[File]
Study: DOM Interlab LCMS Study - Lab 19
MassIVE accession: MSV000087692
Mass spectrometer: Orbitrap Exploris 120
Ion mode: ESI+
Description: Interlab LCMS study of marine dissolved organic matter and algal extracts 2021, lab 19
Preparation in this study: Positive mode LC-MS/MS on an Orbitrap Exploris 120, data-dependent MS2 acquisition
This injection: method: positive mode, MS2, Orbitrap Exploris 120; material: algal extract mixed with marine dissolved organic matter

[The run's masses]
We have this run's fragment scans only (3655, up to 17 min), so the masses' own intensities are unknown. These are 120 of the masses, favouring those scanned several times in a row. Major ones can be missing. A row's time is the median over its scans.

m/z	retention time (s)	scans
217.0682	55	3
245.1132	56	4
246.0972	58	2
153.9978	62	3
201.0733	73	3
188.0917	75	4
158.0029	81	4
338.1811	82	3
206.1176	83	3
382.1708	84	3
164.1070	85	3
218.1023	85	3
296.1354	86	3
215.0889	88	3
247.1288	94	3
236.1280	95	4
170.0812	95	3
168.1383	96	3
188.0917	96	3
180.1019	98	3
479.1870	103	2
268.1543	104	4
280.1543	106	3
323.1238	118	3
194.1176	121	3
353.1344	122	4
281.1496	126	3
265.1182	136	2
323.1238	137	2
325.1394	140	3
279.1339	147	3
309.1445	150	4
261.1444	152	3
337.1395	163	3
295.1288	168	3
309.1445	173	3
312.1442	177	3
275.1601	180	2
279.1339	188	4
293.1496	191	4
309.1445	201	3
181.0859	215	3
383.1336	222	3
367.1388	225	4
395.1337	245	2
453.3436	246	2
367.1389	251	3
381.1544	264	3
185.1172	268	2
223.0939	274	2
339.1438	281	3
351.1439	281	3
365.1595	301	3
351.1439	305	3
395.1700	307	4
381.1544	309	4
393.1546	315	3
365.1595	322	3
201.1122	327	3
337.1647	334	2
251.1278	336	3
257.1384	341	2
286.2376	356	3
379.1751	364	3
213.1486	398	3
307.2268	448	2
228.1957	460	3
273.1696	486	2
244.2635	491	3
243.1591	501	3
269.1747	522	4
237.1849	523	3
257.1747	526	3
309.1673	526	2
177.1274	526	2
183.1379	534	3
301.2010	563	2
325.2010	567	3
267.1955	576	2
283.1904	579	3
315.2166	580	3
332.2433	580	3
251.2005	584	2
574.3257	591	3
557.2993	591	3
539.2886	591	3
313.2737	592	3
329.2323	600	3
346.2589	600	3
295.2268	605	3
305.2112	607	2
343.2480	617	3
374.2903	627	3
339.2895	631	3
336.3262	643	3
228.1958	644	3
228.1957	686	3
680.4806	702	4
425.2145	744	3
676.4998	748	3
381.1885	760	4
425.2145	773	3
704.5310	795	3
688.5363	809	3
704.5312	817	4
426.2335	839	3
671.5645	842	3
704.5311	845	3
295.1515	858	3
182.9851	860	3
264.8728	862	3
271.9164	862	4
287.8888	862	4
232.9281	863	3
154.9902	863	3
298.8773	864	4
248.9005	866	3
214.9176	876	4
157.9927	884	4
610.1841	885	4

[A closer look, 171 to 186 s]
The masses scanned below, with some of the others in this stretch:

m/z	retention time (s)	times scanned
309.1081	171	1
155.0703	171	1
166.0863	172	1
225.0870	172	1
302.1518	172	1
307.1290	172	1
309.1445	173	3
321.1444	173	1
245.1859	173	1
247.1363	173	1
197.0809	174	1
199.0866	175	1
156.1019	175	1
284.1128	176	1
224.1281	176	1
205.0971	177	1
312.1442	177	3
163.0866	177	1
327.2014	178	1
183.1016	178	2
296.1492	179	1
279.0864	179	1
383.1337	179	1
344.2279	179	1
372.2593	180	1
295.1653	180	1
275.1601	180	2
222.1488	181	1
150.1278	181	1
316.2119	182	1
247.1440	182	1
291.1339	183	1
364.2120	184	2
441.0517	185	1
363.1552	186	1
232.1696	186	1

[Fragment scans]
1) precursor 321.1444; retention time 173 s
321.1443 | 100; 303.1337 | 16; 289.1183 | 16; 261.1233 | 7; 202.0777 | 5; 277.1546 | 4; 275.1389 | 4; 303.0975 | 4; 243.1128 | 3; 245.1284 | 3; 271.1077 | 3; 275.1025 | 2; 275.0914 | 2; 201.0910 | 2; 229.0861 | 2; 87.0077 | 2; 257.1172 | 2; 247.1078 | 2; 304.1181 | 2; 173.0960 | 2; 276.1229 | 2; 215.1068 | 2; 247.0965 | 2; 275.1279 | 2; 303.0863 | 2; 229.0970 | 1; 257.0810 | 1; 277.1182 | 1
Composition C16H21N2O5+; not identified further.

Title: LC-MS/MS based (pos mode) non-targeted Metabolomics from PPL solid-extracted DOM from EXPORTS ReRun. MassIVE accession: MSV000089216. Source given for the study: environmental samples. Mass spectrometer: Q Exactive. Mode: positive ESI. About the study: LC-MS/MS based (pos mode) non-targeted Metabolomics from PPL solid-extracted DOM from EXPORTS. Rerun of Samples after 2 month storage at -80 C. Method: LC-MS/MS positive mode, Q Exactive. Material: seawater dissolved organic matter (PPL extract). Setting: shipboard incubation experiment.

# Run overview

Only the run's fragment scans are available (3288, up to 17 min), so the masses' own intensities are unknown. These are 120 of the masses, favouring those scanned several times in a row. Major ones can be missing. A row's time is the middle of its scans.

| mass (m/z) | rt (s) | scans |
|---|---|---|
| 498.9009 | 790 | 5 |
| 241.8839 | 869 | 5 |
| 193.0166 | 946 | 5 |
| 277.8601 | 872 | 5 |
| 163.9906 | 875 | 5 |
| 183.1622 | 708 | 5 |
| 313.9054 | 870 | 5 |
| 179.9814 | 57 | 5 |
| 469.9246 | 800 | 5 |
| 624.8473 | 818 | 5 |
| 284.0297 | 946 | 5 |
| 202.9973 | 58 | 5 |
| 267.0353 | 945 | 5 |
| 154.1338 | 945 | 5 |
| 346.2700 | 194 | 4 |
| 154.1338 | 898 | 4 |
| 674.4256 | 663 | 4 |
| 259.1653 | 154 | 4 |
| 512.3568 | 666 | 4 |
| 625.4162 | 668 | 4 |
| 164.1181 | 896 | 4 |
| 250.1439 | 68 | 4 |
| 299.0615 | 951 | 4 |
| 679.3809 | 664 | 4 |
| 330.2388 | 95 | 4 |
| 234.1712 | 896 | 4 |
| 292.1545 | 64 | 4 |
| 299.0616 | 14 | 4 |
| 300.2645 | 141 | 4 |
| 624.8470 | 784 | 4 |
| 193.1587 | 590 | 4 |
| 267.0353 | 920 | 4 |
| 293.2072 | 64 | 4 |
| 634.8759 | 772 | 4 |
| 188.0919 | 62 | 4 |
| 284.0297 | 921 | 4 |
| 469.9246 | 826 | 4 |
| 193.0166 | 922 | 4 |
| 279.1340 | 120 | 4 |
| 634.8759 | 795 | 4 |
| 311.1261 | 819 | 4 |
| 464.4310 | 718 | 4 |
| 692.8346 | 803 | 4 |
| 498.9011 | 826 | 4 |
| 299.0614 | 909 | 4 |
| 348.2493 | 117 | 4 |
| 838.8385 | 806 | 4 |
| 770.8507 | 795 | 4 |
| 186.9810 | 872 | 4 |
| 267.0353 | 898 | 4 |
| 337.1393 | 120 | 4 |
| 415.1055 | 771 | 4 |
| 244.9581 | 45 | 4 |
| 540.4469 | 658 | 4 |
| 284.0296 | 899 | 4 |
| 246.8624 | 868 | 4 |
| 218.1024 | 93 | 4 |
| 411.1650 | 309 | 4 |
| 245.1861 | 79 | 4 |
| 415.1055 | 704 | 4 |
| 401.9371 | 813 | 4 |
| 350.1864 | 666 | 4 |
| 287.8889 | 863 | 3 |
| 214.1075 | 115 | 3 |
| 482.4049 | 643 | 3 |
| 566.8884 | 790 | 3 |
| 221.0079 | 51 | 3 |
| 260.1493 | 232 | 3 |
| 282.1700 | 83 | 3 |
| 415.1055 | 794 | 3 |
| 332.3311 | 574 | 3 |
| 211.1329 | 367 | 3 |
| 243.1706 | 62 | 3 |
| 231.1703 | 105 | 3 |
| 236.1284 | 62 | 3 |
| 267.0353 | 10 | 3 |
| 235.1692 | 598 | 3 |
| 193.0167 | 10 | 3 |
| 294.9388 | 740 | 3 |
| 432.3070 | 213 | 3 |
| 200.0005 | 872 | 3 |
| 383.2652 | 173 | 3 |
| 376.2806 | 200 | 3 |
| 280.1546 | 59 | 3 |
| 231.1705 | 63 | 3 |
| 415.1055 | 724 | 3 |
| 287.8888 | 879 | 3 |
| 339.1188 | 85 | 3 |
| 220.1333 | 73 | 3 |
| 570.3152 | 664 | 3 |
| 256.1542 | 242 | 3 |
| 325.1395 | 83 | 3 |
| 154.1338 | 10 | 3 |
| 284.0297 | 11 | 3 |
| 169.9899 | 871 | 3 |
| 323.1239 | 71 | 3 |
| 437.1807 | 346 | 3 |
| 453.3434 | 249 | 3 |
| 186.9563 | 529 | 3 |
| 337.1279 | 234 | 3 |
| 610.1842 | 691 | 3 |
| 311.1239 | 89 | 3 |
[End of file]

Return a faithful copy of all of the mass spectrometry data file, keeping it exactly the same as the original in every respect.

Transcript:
Study: DOM Interlab LCMS Study - Lab 19
MassIVE accession: MSV000087692
Mass spectrometer: Orbitrap Exploris 120
Ion mode: ESI+
Description: Interlab LCMS study of marine dissolved organic matter and algal extracts 2021, lab 19
Preparation in this study: Positive mode LC-MS/MS on an Orbitrap Exploris 120, data-dependent MS2 acquisition
This injection: method: positive mode, MS2, Orbitrap Exploris 120; material: algal extract mixed with marine dissolved organic matter

[The run's masses]
We have this run's fragment scans only (3655, up to 17 min), so the masses' own intensities are unknown. These are 120 of the masses, favouring those scanned several times in a row. Major ones can be missing. A row's time is the median over its scans.

m/z	retention time (s)	scans
217.0682	55	3
245.1132	56	4
246.0972	58	2
153.9978	62	3
201.0733	73	3
188.0917	75	4
158.0029	81	4
338.1811	82	3
206.1176	83	3
382.1708	84	3
164.1070	85	3
218.1023	85	3
296.1354	86	3
215.0889	88	3
247.1288	94	3
236.1280	95	4
170.0812	95	3
168.1383	96	3
188.0917	96	3
180.1019	98	3
479.1870	103	2
268.1543	104	4
280.1543	106	3
323.1238	118	3
194.1176	121	3
353.1344	122	4
281.1496	126	3
265.1182	136	2
323.1238	137	2
325.1394	140	3
279.1339	147	3
309.1445	150	4
261.1444	152	3
337.1395	163	3
295.1288	168	3
309.1445	173	3
312.1442	177	3
275.1601	180	2
279.1339	188	4
293.1496	191	4
309.1445	201	3
181.0859	215	3
383.1336	222	3
367.1388	225	4
395.1337	245	2
453.3436	246	2
367.1389	251	3
381.1544	264	3
185.1172	268	2
223.0939	274	2
339.1438	281	3
351.1439	281	3
365.1595	301	3
351.1439	305	3
395.1700	307	4
381.1544	309	4
393.1546	315	3
365.1595	322	3
201.1122	327	3
337.1647	334	2
251.1278	336	3
257.1384	341	2
286.2376	356	3
379.1751	364	3
213.1486	398	3
307.2268	448	2
228.1957	460	3
273.1696	486	2
244.2635	491	3
243.1591	501	3
269.1747	522	4
237.1849	523	3
257.1747	526	3
309.1673	526	2
177.1274	526	2
183.1379	534	3
301.2010	563	2
325.2010	567	3
267.1955	576	2
283.1904	579	3
315.2166	580	3
332.2433	580	3
251.2005	584	2
574.3257	591	3
557.2993	591	3
539.2886	591	3
313.2737	592	3
329.2323	600	3
346.2589	600	3
295.2268	605	3
305.2112	607	2
343.2480	617	3
374.2903	627	3
339.2895	631	3
336.3262	643	3
228.1958	644	3
228.1957	686	3
680.4806	702	4
425.2145	744	3
676.4998	748	3
381.1885	760	4
425.2145	773	3
704.5310	795	3
688.5363	809	3
704.5312	817	4
426.2335	839	3
671.5645	842	3
704.5311	845	3
295.1515	858	3
182.9851	860	3
264.8728	862	3
271.9164	862	4
287.8888	862	4
232.9281	863	3
154.9902	863	3
298.8773	864	4
248.9005	866	3
214.9176	876	4
157.9927	884	4
610.1841	885	4

[A closer look, 171 to 186 s]
The masses scanned below, with some of the others in this stretch:

m/z	retention time (s)	times scanned
309.1081	171	1
155.0703	171	1
166.0863	172	1
225.0870	172	1
302.1518	172	1
307.1290	172	1
309.1445	173	3
321.1444	173	1
245.1859	173	1
247.1363	173	1
197.0809	174	1
199.0866	175	1
156.1019	175	1
284.1128	176	1
224.1281	176	1
205.0971	177	1
312.1442	177	3
163.0866	177	1
327.2014	178	1
183.1016	178	2
296.1492	179	1
279.0864	179	1
383.1337	179	1
344.2279	179	1
372.2593	180	1
295.1653	180	1
275.1601	180	2
222.1488	181	1
150.1278	181	1
316.2119	182	1
247.1440	182	1
291.1339	183	1
364.2120	184	2
441.0517	185	1
363.1552	186	1
232.1696	186	1

[Fragment scans]
1) precursor 321.1444; retention time 173 s
321.1443 | 100; 303.1337 | 16; 289.1183 | 16; 261.1233 | 7; 202.0777 | 5; 277.1546 | 4; 275.1389 | 4; 303.0975 | 4; 243.1128 | 3; 245.1284 | 3; 271.1077 | 3; 275.1025 | 2; 275.0914 | 2; 201.0910 | 2; 229.0861 | 2; 87.0077 | 2; 257.1172 | 2; 247.1078 | 2; 304.1181 | 2; 173.0960 | 2; 276.1229 | 2; 215.1068 | 2; 247.0965 | 2; 275.1279 | 2; 303.0863 | 2; 229.0970 | 1; 257.0810 | 1; 277.1182 | 1
Composition C16H21N2O5+; not identified further.

Title: LC-MS/MS based (pos mode) non-targeted Metabolomics from PPL solid-extracted DOM from EXPORTS ReRun. MassIVE accession: MSV000089216. Source given for the study: environmental samples. Mass spectrometer: Q Exactive. Mode: positive ESI. About the study: LC-MS/MS based (pos mode) non-targeted Metabolomics from PPL solid-extracted DOM from EXPORTS. Rerun of Samples after 2 month storage at -80 C. Method: LC-MS/MS positive mode, Q Exactive. Material: seawater dissolved organic matter (PPL extract). Setting: shipboard incubation experiment.

# Run overview

Only the run's fragment scans are available (3288, up to 17 min), so the masses' own intensities are unknown. These are 120 of the masses, favouring those scanned several times in a row. Major ones can be missing. A row's time is the middle of its scans.

| mass (m/z) | rt (s) | scans |
|---|---|---|
| 498.9009 | 790 | 5 |
| 241.8839 | 869 | 5 |
| 193.0166 | 946 | 5 |
| 277.8601 | 872 | 5 |
| 163.9906 | 875 | 5 |
| 183.1622 | 708 | 5 |
| 313.9054 | 870 | 5 |
| 179.9814 | 57 | 5 |
| 469.9246 | 800 | 5 |
| 624.8473 | 818 | 5 |
| 284.0297 | 946 | 5 |
| 202.9973 | 58 | 5 |
| 267.0353 | 945 | 5 |
| 154.1338 | 945 | 5 |
| 346.2700 | 194 | 4 |
| 154.1338 | 898 | 4 |
| 674.4256 | 663 | 4 |
| 259.1653 | 154 | 4 |
| 512.3568 | 666 | 4 |
| 625.4162 | 668 | 4 |
| 164.1181 | 896 | 4 |
| 250.1439 | 68 | 4 |
| 299.0615 | 951 | 4 |
| 679.3809 | 664 | 4 |
| 330.2388 | 95 | 4 |
| 234.1712 | 896 | 4 |
| 292.1545 | 64 | 4 |
| 299.0616 | 14 | 4 |
| 300.2645 | 141 | 4 |
| 624.8470 | 784 | 4 |
| 193.1587 | 590 | 4 |
| 267.0353 | 920 | 4 |
| 293.2072 | 64 | 4 |
| 634.8759 | 772 | 4 |
| 188.0919 | 62 | 4 |
| 284.0297 | 921 | 4 |
| 469.9246 | 826 | 4 |
| 193.0166 | 922 | 4 |
| 279.1340 | 120 | 4 |
| 634.8759 | 795 | 4 |
| 311.1261 | 819 | 4 |
| 464.4310 | 718 | 4 |
| 692.8346 | 803 | 4 |
| 498.9011 | 826 | 4 |
| 299.0614 | 909 | 4 |
| 348.2493 | 117 | 4 |
| 838.8385 | 806 | 4 |
| 770.8507 | 795 | 4 |
| 186.9810 | 872 | 4 |
| 267.0353 | 898 | 4 |
| 337.1393 | 120 | 4 |
| 415.1055 | 771 | 4 |
| 244.9581 | 45 | 4 |
| 540.4469 | 658 | 4 |
| 284.0296 | 899 | 4 |
| 246.8624 | 868 | 4 |
| 218.1024 | 93 | 4 |
| 411.1650 | 309 | 4 |
| 245.1861 | 79 | 4 |
| 415.1055 | 704 | 4 |
| 401.9371 | 813 | 4 |
| 350.1864 | 666 | 4 |
| 287.8889 | 863 | 3 |
| 214.1075 | 115 | 3 |
| 482.4049 | 643 | 3 |
| 566.8884 | 790 | 3 |
| 221.0079 | 51 | 3 |
| 260.1493 | 232 | 3 |
| 282.1700 | 83 | 3 |
| 415.1055 | 794 | 3 |
| 332.3311 | 574 | 3 |
| 211.1329 | 367 | 3 |
| 243.1706 | 62 | 3 |
| 231.1703 | 105 | 3 |
| 236.1284 | 62 | 3 |
| 267.0353 | 10 | 3 |
| 235.1692 | 598 | 3 |
| 193.0167 | 10 | 3 |
| 294.9388 | 740 | 3 |
| 432.3070 | 213 | 3 |
| 200.0005 | 872 | 3 |
| 383.2652 | 173 | 3 |
| 376.2806 | 200 | 3 |
| 280.1546 | 59 | 3 |
| 231.1705 | 63 | 3 |
| 415.1055 | 724 | 3 |
| 287.8888 | 879 | 3 |
| 339.1188 | 85 | 3 |
| 220.1333 | 73 | 3 |
| 570.3152 | 664 | 3 |
| 256.1542 | 242 | 3 |
| 325.1395 | 83 | 3 |
| 154.1338 | 10 | 3 |
| 284.0297 | 11 | 3 |
| 169.9899 | 871 | 3 |
| 323.1239 | 71 | 3 |
| 437.1807 | 346 | 3 |
| 453.3434 | 249 | 3 |
| 186.9563 | 529 | 3 |
| 337.1279 | 234 | 3 |
| 610.1842 | 691 | 3 |
| 311.1239 | 89 | 3 |